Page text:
Norwegian companies dominate the fish farming here on the west coast, possibly because by 1991, 70 % of Norway’s rivers experienced trouble with furunculosis. When these Atlantic salmon were introduced on the west  some wild coho were returned to a local enhancement hatchery with furnuculosis. Over 28% of the adult coho died in this hatchery, which was disease-free for the previous ten years.”

Let me quote from a Raincoast Research article about disease transfer from fish farming:




Disease transfer

Salmon farms differ fundamentally from terrestrial farms because their effluent flows directly, untreated into contact with wild species. While scientist have dubbed salmon farms pathogen culturing facilities (Bakke and Harris 1998), both provincial and federal governments in British Columbia refuse to examine the fate of bacteria, parasites and viruses emanating from salmon farms. Salmon are designed to move. Epidemics in wild fish are extremely rare, because, when pathogens strike – the sick drop out of the school and are eaten by predators.

Intensive farming, however, breaks natural laws of density, distribution bio-diversity and survival of the fittest. Disease is nature’s relentless response to over-crowding and so the farmers have to resort to drugs. Small bays which might support a few hundred salmon in intermittent bursts throughout the year, are now filled with up to 1,000,000 – 2,000,000 stationary salmon. This is the best thing to happen to fish pathogens on this coast since the glaciers receded. In such close proximity, the feces of the crowded fish pass over each other’s gills. Because the fish are confined and unable to migrate, pathogens accumulate into a rich broth. Antibiotics can keep most farm salmon alive long enough to reach market size, but leave the fish contagious, shedding pathogens into marine currents.

Let me close this rant from Bill with another quote from Raincoast Research


Feed the world?

Farming fish has been practiced for thousands of years, but not in the manner now underway on many temperate coasts worldwide today. Traditionally, fish that eat vegetable matter were used, such as carp or tilapia. For thousands of years Chinese fish farms have cycled waste from vegetable crops through their fish and then used the waste from the fish to fertilize the next vegetable crop. This sustainable, closed loop system created protein. In the late 1970’s however, a Norwegain hydro company, Norsk Hydro initiated the first corporate effort to farm salmon.

Salmon are carnivores. No one has successfully farmed a carnivore. A terrestrial equivalent would feed chickens to dogs and eat the dog. The underlying equation in farming carnivores is a net loss in protein, and would not be profitable if full price is paid for the feed. Salmon farming takes two – five pounds of wild fish to produce one pound of farm salmon. This represents a net global protein loss as most of the fish used to make pellets are high quality food fit for human consumption. In 1999, 189,000 tons of Chilean whiting was sold to the make fish farm pellets for $12.9 million, when it could have produced $102.9 million if sold for human consumption.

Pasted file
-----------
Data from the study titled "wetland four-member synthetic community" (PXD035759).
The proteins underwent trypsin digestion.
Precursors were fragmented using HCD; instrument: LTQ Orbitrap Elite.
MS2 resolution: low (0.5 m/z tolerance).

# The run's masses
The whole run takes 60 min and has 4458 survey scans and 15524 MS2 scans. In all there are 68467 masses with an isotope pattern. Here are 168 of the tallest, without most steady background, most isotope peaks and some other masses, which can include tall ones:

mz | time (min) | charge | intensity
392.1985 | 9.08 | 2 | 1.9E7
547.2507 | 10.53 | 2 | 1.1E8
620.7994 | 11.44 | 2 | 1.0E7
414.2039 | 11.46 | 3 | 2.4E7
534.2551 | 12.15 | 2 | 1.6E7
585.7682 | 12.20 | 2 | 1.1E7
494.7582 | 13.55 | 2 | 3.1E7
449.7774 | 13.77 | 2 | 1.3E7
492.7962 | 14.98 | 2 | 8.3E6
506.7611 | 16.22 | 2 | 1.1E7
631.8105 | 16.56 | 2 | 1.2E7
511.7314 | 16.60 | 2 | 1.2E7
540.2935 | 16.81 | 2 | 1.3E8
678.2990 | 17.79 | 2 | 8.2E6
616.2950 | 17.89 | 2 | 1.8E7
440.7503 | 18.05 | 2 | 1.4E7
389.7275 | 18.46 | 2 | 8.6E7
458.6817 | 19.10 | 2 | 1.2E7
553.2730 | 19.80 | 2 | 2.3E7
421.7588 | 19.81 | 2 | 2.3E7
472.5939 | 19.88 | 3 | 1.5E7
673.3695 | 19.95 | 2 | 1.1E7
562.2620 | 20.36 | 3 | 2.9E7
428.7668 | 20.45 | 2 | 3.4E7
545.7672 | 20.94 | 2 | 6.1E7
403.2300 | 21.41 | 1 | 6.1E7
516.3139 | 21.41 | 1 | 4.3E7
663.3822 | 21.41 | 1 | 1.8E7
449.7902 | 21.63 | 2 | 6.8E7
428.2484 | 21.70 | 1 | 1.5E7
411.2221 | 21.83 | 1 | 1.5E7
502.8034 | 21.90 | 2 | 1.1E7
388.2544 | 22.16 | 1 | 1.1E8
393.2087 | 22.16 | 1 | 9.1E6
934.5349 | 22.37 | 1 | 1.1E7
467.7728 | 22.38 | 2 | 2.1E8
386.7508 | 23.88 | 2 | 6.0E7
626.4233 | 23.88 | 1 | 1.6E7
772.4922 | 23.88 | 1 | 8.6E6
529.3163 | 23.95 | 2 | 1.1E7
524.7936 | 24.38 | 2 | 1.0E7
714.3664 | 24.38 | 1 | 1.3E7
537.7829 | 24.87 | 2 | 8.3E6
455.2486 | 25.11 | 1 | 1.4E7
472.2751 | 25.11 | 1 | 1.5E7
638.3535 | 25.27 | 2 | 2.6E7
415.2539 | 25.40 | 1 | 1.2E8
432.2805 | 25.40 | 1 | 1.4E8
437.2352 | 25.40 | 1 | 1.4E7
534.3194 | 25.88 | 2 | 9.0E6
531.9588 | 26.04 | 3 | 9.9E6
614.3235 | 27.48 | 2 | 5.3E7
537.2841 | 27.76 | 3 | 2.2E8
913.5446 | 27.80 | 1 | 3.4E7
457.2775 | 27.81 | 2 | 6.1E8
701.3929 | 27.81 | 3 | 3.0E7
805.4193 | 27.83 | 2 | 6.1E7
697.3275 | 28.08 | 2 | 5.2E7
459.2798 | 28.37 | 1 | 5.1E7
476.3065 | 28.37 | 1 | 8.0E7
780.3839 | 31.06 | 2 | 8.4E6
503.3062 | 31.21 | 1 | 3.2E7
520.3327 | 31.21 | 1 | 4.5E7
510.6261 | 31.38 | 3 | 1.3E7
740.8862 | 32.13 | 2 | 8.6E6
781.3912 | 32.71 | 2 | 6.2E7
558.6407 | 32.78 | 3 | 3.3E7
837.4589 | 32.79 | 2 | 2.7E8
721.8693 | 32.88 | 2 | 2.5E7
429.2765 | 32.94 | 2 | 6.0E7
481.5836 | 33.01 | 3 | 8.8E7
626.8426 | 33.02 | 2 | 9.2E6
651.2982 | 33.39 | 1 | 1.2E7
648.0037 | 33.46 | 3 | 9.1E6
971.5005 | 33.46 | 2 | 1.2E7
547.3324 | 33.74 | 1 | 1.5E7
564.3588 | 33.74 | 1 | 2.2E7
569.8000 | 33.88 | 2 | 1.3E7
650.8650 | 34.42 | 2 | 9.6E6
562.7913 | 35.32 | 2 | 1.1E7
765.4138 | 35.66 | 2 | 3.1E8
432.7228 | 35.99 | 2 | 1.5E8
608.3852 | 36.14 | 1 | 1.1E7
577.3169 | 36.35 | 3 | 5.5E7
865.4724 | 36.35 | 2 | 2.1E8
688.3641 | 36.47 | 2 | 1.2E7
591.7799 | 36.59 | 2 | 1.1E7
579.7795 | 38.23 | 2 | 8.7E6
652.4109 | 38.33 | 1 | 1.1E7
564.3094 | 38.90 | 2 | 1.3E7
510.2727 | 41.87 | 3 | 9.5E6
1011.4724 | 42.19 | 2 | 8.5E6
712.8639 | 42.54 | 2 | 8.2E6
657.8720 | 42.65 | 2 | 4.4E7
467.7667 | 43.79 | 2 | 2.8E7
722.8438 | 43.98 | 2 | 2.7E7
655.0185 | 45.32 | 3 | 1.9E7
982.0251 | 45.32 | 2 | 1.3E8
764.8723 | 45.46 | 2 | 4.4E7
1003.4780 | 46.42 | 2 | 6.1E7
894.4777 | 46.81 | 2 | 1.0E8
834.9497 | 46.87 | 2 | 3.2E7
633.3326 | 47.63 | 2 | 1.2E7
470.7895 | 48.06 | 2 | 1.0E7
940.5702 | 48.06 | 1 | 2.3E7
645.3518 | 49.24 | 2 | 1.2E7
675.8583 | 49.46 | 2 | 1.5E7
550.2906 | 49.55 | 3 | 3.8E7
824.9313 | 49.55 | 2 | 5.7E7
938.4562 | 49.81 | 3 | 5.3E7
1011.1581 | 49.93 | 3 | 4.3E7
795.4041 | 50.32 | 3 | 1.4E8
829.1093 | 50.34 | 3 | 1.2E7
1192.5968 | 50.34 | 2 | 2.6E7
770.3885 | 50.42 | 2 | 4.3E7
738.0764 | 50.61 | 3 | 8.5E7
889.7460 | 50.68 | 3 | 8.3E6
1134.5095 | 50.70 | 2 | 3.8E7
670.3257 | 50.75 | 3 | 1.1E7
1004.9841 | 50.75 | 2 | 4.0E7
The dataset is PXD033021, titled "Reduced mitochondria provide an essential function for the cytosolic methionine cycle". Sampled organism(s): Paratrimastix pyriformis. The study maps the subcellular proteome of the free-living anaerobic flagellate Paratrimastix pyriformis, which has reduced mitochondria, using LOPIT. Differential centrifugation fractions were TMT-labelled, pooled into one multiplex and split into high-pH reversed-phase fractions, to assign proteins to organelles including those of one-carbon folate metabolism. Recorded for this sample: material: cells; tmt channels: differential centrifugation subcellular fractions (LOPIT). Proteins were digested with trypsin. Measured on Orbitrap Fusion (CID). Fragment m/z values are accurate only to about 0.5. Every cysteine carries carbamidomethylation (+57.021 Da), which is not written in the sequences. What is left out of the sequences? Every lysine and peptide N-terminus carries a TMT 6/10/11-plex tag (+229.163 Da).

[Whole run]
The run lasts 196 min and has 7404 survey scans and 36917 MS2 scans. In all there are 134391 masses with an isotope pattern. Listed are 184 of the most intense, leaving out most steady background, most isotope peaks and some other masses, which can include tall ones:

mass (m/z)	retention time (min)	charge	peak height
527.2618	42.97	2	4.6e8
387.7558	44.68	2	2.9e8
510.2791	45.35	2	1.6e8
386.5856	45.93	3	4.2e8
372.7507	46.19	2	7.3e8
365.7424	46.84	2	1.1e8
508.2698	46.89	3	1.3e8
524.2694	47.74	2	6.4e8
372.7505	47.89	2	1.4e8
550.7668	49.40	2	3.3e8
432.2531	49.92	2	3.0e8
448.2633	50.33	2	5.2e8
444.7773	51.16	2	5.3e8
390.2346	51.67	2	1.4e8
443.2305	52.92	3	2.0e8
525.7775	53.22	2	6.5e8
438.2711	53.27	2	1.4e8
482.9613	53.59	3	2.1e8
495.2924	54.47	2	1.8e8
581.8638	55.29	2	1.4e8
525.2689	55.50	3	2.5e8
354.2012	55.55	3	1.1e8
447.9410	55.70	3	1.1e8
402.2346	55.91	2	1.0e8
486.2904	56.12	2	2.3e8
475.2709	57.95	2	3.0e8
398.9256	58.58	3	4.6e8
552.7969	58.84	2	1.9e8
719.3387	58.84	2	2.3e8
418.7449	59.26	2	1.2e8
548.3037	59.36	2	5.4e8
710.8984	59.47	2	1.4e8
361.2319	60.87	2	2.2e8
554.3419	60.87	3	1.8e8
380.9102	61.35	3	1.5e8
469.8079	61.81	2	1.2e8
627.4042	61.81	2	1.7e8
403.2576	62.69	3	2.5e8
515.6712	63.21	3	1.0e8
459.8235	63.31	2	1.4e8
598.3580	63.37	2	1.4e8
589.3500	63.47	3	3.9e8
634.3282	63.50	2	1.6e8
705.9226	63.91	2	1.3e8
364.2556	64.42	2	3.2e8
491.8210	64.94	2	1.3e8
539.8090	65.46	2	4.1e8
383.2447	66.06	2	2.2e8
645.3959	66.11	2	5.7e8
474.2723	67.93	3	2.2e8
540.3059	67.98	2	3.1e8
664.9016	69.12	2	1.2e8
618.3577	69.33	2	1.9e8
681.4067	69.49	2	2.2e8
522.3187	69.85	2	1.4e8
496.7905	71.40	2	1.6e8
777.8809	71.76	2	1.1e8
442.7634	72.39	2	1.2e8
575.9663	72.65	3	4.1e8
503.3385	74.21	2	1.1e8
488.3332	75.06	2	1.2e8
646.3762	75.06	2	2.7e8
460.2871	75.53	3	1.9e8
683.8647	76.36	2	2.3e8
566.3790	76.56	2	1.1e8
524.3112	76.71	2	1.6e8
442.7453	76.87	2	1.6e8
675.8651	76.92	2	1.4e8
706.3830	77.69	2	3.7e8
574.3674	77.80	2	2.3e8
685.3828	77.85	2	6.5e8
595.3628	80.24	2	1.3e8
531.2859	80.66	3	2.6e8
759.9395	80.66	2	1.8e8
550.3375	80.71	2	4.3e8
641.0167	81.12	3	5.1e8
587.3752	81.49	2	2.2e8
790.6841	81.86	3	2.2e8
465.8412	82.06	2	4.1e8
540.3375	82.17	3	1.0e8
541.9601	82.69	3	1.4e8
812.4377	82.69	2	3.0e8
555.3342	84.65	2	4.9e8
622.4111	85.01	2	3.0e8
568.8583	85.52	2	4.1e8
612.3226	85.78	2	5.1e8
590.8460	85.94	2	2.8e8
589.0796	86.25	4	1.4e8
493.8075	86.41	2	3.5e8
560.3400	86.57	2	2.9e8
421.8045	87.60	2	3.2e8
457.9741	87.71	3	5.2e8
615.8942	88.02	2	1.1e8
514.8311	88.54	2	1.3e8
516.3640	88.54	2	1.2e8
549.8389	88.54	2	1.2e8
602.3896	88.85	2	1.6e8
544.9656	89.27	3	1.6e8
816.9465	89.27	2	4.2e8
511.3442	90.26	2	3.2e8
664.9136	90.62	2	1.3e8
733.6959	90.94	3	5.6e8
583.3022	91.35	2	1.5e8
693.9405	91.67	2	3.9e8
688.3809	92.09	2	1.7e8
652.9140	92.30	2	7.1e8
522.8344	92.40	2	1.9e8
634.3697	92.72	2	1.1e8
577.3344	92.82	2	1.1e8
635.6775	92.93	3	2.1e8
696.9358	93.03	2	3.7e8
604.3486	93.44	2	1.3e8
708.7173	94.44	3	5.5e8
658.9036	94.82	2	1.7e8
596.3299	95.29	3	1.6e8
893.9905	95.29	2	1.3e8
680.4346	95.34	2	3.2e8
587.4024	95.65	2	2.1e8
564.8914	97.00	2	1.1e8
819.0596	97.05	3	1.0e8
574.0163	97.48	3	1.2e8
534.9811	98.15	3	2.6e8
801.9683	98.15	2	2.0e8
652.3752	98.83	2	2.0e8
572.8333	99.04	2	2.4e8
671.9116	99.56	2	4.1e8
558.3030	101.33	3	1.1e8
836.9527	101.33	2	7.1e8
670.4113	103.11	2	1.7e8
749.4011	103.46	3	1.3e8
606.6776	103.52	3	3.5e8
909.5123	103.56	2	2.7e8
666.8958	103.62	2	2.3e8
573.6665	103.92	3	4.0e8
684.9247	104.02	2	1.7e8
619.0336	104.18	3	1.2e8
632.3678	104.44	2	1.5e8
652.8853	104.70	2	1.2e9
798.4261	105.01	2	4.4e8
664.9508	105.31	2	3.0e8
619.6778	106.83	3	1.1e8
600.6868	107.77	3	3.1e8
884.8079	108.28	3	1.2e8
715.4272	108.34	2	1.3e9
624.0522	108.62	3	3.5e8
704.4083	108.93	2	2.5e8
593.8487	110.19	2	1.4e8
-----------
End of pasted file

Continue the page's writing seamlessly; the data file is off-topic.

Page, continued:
Salmon farming is not sustainable. It starves one ocean of fish, and pollutes another with the same fish. Its profit margin is so slight it can not afford to deal with its own waste. Its product is of questionable food quality being high in PCBs, low in omega oils and dyed pink. It is favoured politically because it produces salmon without a river, leaving the resource rich watersheds of British Columbia open for exploitation. It is a classic example of destruction of the commons to promote the privately owned.

Big business has influenced government services. When a diseased fish was sent to a lab, the lab was not co-operative. The following account is again from Raincoast Research.

Raincoast took three Atlantic salmon out of the Wakeman River with the help of sportfishermen. One of these had a swollen and gray mottled kidney – a classic symptom of some fish diseases. After this sample was sent to the lab for analysis – the lab refused to further communicate with Raincoast again – ever. This is a common reaction. When a local lab was contacted for testing, arrangements went smoothly until the species of fish was identified as Atlantic salmon. At that point the lab refused to accept the samples saying they would never work for industry or government again if they tested for disease in escaped farm salmon.

I have seen the large pens, accommodation and work docks and floating buildings, docks, cranes, and ships to carry fish to markets, but I have not yet gone alongside for a first hand discussion with commercial fish farm personnel. These are large institutional businesses, not small mom and pop privately run affairs. I hope to visit one before the end of this season sailing, and will report any revisions of my estimates of the industry. I do not think the shellfish farms are as detrimental to the environment, but I have not researched this yet.








A commercial fish farm off Knight Inlet

In my next log I will talk about a visit I had with a logging operation, about which I am not as critical.


http://www.raincoastresearch.org/home.htm – The Home Page for Raincoast Research

http://www.raincoastresearch.org/salmon-farming.htm – The page from which the quotes above were taken

http://www.raincoastresearch.org/about.htm – Information about Alexandra Morton one of the main movers behind Raincoast Research